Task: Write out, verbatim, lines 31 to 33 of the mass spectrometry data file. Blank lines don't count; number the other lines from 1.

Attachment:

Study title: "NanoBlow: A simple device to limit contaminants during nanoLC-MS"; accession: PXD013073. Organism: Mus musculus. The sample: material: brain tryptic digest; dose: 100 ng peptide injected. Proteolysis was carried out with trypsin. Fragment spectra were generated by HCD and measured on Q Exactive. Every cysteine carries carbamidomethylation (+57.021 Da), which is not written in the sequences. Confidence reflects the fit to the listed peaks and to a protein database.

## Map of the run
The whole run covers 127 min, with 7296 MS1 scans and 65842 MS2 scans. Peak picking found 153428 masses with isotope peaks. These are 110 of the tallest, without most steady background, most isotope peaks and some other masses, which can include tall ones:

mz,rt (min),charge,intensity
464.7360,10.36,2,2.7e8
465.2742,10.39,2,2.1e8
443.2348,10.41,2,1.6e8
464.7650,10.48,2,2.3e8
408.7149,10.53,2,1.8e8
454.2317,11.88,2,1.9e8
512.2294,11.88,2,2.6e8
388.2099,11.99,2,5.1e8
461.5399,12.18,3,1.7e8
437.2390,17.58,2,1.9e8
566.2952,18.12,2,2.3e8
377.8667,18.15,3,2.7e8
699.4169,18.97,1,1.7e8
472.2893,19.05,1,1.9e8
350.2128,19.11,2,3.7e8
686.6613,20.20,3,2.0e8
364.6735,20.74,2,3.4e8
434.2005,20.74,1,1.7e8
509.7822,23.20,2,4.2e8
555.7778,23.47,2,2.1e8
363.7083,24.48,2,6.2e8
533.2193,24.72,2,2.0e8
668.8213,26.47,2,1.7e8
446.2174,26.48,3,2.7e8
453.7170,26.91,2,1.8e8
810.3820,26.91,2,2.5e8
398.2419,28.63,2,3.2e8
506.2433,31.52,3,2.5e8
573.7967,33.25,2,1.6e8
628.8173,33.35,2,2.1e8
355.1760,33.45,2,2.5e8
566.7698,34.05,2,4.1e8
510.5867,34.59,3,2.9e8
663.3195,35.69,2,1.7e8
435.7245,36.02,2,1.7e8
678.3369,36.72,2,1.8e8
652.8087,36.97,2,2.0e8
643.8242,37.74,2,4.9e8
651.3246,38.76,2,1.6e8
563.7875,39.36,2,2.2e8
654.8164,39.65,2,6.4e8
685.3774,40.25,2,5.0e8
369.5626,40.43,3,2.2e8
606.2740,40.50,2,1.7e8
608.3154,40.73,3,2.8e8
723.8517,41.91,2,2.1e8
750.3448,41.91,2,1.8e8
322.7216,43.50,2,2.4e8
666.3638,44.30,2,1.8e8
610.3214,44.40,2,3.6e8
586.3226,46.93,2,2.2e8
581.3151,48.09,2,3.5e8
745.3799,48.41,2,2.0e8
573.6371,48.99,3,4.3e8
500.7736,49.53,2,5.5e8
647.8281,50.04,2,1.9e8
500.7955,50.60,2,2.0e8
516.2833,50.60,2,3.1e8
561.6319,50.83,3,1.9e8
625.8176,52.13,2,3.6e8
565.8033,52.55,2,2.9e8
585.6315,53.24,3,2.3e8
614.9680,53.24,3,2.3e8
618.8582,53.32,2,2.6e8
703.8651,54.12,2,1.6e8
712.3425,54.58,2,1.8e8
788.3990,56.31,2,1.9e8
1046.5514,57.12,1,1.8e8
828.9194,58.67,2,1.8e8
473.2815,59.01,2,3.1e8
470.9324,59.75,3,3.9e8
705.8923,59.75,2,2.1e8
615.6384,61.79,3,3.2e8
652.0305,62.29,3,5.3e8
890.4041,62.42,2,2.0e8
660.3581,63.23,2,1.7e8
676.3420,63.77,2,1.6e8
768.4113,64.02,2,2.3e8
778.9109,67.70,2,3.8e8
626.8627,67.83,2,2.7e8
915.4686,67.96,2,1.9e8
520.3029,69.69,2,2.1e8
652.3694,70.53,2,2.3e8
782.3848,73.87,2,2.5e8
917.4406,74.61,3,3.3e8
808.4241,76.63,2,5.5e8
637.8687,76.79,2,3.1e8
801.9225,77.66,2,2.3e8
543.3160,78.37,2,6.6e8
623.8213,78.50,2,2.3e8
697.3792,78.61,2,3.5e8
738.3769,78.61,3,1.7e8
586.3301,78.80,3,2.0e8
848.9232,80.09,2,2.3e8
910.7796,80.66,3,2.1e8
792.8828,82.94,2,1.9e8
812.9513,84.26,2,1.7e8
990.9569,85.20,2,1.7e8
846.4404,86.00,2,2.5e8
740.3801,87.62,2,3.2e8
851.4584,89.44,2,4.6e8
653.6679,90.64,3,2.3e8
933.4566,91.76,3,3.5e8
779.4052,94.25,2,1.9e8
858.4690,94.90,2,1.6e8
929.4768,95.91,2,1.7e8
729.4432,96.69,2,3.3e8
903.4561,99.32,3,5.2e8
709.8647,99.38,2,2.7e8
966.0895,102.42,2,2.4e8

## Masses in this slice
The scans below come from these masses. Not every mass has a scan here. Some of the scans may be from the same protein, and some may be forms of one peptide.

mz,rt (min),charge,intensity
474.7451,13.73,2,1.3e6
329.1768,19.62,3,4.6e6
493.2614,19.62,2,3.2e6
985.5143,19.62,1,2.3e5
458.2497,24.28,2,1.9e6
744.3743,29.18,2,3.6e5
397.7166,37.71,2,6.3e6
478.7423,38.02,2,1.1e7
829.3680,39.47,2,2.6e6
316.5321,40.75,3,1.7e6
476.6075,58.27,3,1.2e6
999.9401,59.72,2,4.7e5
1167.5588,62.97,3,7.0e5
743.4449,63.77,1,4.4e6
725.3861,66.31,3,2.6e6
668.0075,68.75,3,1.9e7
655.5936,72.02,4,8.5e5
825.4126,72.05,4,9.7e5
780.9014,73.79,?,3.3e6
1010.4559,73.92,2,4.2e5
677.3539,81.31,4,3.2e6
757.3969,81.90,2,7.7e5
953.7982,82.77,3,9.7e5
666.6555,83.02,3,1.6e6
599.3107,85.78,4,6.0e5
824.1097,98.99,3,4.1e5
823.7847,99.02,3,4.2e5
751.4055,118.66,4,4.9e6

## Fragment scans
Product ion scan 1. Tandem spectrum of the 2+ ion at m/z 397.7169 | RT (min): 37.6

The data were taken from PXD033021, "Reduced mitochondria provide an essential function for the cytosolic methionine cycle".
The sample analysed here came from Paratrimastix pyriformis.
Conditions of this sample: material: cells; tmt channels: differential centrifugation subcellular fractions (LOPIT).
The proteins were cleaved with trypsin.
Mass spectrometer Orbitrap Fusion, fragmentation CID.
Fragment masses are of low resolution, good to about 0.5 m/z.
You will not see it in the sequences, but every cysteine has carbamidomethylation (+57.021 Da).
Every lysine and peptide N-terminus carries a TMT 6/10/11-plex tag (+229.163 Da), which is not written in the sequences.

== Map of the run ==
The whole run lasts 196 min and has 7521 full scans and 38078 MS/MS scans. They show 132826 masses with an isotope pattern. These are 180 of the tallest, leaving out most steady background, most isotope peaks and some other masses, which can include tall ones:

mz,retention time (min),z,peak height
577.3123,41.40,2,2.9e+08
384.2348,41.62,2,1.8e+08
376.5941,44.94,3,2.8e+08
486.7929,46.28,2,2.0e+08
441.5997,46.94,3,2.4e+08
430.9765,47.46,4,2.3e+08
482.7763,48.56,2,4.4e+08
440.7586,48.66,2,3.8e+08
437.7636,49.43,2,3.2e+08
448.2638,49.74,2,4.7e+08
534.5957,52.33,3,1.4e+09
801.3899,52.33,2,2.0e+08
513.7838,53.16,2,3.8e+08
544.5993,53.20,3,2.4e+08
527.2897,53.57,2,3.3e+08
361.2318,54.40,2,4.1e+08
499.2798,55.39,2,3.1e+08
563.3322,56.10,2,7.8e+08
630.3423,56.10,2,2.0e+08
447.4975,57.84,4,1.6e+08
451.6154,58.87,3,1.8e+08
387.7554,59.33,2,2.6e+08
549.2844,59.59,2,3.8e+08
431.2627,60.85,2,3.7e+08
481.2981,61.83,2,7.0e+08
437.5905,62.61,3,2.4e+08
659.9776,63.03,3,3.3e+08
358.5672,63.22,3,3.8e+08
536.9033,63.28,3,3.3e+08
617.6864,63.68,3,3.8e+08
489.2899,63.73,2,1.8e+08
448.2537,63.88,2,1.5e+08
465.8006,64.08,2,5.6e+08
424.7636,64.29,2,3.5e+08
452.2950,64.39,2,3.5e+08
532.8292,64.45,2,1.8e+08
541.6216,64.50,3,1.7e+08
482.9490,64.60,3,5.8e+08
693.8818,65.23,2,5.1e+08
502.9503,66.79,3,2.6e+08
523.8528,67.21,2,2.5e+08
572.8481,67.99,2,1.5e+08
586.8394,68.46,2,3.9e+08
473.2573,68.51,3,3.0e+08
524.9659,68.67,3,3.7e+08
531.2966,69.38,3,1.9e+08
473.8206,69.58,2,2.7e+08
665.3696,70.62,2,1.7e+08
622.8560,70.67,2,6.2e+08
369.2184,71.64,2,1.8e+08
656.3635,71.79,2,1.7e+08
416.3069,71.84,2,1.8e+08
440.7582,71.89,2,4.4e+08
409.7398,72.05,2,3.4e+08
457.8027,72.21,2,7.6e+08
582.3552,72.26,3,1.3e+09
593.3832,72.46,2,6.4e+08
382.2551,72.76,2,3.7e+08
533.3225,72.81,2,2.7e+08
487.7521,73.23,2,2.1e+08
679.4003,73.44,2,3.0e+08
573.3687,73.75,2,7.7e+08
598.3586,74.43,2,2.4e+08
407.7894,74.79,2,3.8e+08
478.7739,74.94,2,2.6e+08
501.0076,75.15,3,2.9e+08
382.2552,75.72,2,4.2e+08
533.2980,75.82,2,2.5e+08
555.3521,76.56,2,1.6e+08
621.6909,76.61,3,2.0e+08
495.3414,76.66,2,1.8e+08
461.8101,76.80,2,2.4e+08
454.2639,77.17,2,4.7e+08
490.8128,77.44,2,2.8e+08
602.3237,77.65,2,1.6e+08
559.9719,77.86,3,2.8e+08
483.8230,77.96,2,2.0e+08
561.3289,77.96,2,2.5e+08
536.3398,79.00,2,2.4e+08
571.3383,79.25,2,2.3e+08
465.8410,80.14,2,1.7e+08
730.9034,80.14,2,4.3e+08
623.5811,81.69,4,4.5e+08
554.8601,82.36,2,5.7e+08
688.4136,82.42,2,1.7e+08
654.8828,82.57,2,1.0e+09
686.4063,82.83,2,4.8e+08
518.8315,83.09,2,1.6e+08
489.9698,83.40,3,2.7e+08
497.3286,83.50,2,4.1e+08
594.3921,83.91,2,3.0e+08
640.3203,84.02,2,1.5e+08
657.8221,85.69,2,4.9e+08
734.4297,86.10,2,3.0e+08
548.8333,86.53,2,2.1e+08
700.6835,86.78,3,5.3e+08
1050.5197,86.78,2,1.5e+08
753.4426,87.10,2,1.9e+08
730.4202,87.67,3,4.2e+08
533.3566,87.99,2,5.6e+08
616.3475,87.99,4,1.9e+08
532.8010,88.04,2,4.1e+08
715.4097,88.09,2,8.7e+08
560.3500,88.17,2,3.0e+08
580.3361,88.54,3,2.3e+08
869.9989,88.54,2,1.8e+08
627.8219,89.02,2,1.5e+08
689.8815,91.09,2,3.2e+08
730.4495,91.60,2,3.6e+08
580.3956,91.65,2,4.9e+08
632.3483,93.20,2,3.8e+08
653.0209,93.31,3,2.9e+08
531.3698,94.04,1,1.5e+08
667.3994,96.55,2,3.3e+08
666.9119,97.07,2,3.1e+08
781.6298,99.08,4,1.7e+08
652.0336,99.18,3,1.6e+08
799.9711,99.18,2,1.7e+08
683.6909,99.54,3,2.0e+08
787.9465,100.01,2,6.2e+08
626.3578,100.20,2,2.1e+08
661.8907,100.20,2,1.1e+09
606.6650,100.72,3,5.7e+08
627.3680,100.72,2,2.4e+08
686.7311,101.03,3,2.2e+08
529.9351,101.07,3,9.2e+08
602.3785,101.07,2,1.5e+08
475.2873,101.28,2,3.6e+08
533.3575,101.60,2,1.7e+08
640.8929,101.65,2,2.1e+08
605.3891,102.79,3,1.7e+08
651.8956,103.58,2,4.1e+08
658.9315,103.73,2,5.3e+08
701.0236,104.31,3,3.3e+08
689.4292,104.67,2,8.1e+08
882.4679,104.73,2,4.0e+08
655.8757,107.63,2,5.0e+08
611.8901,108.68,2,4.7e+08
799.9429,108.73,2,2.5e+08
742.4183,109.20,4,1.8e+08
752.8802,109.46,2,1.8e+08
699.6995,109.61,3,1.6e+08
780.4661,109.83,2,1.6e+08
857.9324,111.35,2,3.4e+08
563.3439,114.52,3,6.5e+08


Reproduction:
398.2419,28.63,2,3.2e8
506.2433,31.52,3,2.5e8
573.7967,33.25,2,1.6e8